Duke Energy has filed proposals with the Public Service Commission of South Carolina to create new renewable energy programs for customers and expand an existing program in order to give South Carolina customers the option to supplement their power usage with 100% renewable power.
“Many of our largest customers prioritize renewable power sources and are making decarbonization a long-term part of their business plans,” says Lon Huber, Duke Energy’s senior vice president of pricing and customer solutions. “Duke Energy is proud to offer these customers a wide range of options including the ability to match their hourly use with carbon-free energy in one of the country’s first 24×7 clean energy programs.”
That program – Renewable Choice – would allow large-load customers to contract with either of Duke Energy’s South Carolina utilities to provide locally sourced environmental attributes, including renewable energy certificates (RECs), generated from both utility-owned generation assets as well as third-party owned generation assets and could include energy-storage options.
If approved, South Carolina would have one of the first tariffed programs for time-aligned clean energy in the country.
These proposals come after extensive conversations with customers, developers and advocate groups to learn more about what they need to achieve their carbon and sustainability goals, according to the utility.
Another program being proposed – Clean Energy Impact – is for non-residential customers that want to claim a certain percentage of renewable energy through environmental attribute purchases in support of corporate sustainability goals, or for residential customers that would like to support the local renewable energy industry.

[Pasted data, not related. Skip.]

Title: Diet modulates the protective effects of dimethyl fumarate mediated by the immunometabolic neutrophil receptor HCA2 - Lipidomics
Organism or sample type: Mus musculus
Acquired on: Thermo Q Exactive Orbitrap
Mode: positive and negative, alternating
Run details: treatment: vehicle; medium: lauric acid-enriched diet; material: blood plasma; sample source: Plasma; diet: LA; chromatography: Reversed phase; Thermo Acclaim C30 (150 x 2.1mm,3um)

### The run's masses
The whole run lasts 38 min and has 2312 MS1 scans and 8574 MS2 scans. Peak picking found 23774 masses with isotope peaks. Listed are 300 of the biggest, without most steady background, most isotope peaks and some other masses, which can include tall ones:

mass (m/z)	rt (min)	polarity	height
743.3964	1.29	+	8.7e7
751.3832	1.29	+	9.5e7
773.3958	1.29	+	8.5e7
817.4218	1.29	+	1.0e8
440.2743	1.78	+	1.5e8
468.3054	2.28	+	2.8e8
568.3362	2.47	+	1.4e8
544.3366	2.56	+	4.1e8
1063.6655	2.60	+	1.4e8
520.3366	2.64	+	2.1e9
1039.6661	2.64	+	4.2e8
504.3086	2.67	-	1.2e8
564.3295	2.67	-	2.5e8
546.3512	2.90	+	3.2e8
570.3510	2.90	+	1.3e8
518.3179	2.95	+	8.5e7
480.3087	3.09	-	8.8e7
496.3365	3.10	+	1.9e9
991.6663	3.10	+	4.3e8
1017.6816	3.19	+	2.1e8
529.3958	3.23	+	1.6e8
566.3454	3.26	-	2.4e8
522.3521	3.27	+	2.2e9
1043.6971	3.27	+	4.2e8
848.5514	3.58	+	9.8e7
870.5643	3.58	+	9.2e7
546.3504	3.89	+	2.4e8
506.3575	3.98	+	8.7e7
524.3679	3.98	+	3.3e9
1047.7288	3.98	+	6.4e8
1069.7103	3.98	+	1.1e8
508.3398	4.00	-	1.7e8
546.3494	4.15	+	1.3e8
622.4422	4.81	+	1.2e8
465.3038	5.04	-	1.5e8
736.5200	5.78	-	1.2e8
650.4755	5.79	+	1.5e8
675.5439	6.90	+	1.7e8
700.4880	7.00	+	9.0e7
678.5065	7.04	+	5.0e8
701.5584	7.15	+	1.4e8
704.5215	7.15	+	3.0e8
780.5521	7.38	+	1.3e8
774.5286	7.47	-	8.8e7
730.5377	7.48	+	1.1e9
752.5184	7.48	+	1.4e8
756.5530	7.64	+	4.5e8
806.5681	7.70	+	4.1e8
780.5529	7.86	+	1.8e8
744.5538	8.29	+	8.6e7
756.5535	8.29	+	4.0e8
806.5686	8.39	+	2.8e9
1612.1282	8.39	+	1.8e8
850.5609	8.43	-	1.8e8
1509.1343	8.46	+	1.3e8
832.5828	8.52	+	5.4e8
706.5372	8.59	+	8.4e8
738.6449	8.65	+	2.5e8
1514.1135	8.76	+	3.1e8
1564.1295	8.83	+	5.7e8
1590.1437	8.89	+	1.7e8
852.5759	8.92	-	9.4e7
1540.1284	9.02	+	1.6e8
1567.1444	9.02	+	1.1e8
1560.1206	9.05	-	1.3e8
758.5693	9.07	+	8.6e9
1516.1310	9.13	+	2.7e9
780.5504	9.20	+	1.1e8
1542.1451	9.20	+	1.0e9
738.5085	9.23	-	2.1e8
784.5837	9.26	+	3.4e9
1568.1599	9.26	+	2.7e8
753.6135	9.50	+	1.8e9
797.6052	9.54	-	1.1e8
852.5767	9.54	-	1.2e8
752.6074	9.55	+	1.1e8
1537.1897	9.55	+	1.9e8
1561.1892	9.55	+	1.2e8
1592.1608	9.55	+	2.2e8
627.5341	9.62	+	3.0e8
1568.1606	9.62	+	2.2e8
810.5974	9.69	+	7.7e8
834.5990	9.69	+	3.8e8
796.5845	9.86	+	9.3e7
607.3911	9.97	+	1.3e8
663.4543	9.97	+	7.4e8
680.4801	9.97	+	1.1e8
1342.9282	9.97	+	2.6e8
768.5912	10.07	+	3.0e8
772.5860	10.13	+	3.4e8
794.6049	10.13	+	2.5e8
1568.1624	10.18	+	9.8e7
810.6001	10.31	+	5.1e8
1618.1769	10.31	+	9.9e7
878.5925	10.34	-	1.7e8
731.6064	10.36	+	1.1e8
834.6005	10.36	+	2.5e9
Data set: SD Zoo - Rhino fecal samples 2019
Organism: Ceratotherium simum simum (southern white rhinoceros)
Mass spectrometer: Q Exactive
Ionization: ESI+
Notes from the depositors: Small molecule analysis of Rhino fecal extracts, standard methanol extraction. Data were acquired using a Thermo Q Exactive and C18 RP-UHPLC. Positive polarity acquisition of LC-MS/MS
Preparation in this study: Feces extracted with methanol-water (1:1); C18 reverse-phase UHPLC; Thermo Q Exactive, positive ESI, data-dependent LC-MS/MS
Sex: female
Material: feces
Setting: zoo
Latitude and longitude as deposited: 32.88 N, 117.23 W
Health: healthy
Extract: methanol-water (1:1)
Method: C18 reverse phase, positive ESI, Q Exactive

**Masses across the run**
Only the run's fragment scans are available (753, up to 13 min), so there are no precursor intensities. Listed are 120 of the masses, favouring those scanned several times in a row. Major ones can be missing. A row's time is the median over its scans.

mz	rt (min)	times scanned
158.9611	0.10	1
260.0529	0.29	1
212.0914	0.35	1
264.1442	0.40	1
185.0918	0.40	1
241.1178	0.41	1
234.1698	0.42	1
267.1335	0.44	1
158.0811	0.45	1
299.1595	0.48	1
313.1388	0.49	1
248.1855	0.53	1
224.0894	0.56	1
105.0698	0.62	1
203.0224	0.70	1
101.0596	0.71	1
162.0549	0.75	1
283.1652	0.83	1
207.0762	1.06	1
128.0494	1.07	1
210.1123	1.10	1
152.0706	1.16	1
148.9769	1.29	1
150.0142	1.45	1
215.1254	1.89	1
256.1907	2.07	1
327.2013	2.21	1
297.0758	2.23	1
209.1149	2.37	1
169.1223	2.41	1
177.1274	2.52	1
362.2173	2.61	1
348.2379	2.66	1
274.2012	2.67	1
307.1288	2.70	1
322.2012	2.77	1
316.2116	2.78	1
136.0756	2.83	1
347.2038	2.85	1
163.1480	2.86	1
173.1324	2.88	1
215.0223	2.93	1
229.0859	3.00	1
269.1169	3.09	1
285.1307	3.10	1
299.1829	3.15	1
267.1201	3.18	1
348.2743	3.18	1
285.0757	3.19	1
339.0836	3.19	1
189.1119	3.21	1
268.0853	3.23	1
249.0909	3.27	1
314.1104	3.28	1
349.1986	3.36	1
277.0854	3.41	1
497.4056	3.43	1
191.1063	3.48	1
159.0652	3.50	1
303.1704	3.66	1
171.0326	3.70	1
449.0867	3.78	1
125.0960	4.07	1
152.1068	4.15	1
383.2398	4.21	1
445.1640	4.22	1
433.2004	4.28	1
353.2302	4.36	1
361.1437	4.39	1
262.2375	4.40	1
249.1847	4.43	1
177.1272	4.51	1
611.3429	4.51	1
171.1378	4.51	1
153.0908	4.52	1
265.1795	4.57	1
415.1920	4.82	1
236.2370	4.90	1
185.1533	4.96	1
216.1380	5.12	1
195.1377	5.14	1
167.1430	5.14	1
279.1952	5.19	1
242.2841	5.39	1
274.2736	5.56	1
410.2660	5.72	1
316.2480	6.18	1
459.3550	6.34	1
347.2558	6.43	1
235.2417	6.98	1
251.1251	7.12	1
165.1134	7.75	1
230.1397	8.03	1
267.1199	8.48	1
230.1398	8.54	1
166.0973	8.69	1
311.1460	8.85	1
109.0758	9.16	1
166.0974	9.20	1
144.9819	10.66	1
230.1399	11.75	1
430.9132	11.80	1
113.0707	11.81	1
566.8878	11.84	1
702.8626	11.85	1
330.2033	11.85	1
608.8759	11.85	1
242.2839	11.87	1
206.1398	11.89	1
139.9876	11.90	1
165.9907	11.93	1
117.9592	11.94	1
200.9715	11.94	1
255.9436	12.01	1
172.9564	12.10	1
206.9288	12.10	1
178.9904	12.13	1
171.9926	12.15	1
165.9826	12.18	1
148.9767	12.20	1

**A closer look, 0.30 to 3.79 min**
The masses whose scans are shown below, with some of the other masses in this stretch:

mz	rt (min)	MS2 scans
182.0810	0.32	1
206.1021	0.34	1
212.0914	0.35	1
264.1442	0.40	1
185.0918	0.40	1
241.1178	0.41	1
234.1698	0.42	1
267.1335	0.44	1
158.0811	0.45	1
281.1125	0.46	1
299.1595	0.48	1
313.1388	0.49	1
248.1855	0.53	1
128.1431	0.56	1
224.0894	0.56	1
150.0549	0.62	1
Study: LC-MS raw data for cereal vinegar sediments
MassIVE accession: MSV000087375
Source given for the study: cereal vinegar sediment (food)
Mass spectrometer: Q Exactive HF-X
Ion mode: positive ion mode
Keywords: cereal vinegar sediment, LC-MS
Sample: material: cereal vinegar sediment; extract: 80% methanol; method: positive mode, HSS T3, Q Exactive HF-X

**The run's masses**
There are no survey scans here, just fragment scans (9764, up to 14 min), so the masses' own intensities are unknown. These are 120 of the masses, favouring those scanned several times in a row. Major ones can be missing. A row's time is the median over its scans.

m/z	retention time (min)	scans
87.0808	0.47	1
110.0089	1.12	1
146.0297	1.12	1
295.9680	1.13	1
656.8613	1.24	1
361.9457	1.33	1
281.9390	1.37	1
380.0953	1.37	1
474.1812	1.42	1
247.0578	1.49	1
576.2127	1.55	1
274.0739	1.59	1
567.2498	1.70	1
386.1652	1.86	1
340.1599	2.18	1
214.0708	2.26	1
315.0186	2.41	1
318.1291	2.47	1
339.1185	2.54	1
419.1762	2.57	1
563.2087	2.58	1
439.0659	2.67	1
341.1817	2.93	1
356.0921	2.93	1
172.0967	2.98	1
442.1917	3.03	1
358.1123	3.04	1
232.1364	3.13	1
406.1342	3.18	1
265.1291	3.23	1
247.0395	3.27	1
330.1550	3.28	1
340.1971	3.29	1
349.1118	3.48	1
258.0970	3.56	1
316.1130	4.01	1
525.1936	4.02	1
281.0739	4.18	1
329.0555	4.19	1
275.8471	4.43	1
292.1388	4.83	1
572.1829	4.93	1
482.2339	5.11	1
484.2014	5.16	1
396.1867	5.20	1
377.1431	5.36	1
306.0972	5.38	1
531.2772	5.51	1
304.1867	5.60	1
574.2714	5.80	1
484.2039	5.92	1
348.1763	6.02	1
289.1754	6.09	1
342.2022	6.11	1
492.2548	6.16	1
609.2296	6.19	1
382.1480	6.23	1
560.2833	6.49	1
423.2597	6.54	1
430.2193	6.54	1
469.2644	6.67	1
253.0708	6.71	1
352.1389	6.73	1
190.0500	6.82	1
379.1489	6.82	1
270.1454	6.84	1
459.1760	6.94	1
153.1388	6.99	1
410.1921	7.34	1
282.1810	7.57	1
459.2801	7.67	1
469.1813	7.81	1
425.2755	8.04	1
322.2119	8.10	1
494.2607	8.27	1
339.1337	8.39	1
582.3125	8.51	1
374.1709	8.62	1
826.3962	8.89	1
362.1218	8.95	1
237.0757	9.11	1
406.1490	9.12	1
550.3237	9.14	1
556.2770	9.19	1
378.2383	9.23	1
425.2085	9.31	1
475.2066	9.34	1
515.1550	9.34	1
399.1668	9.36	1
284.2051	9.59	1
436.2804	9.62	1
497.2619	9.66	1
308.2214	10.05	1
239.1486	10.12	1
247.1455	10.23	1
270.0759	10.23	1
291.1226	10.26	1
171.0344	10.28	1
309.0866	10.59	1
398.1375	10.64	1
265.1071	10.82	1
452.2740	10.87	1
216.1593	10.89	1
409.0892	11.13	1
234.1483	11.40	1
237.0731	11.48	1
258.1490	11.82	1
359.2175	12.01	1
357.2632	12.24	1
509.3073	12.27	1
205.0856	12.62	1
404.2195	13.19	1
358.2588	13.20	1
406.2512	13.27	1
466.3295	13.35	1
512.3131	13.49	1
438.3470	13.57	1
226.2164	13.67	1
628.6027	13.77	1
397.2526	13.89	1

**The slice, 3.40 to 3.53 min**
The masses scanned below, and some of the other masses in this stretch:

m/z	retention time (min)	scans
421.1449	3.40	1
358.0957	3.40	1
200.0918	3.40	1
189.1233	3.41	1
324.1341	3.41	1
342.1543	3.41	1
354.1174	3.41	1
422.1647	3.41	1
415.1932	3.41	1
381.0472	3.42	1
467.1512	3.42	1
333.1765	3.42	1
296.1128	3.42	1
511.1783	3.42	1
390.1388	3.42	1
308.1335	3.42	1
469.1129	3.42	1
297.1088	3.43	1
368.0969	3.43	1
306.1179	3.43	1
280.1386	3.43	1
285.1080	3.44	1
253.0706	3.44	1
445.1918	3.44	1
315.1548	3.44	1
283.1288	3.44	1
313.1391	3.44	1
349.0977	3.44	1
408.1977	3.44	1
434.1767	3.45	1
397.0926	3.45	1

Changes are also being requested for an existing program – Green Source Advantage – an option that allows large customers to offset their power purchases by securing renewable energy from projects connected to the Duke Energy grid. The customer may count the renewable energy generated to satisfy sustainability or carbon-free goals.
Proposed changes include the ability for customers to contract for up to 100% of their energy use compared to the current approximately 30%, as well as expanding the number of solar resources available to customers under the program. As with Renewable Choice, customers can also combine energy storage with their project – allowing them to align the production of renewable energy with their energy load.
These programs are to be sourced from solar generation currently going through the companies’ competitive procurement processes. If approved, both current customers and customers who are in the process of locating their business to South Carolina can sign up for these programs in advance.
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Author: Michael Bates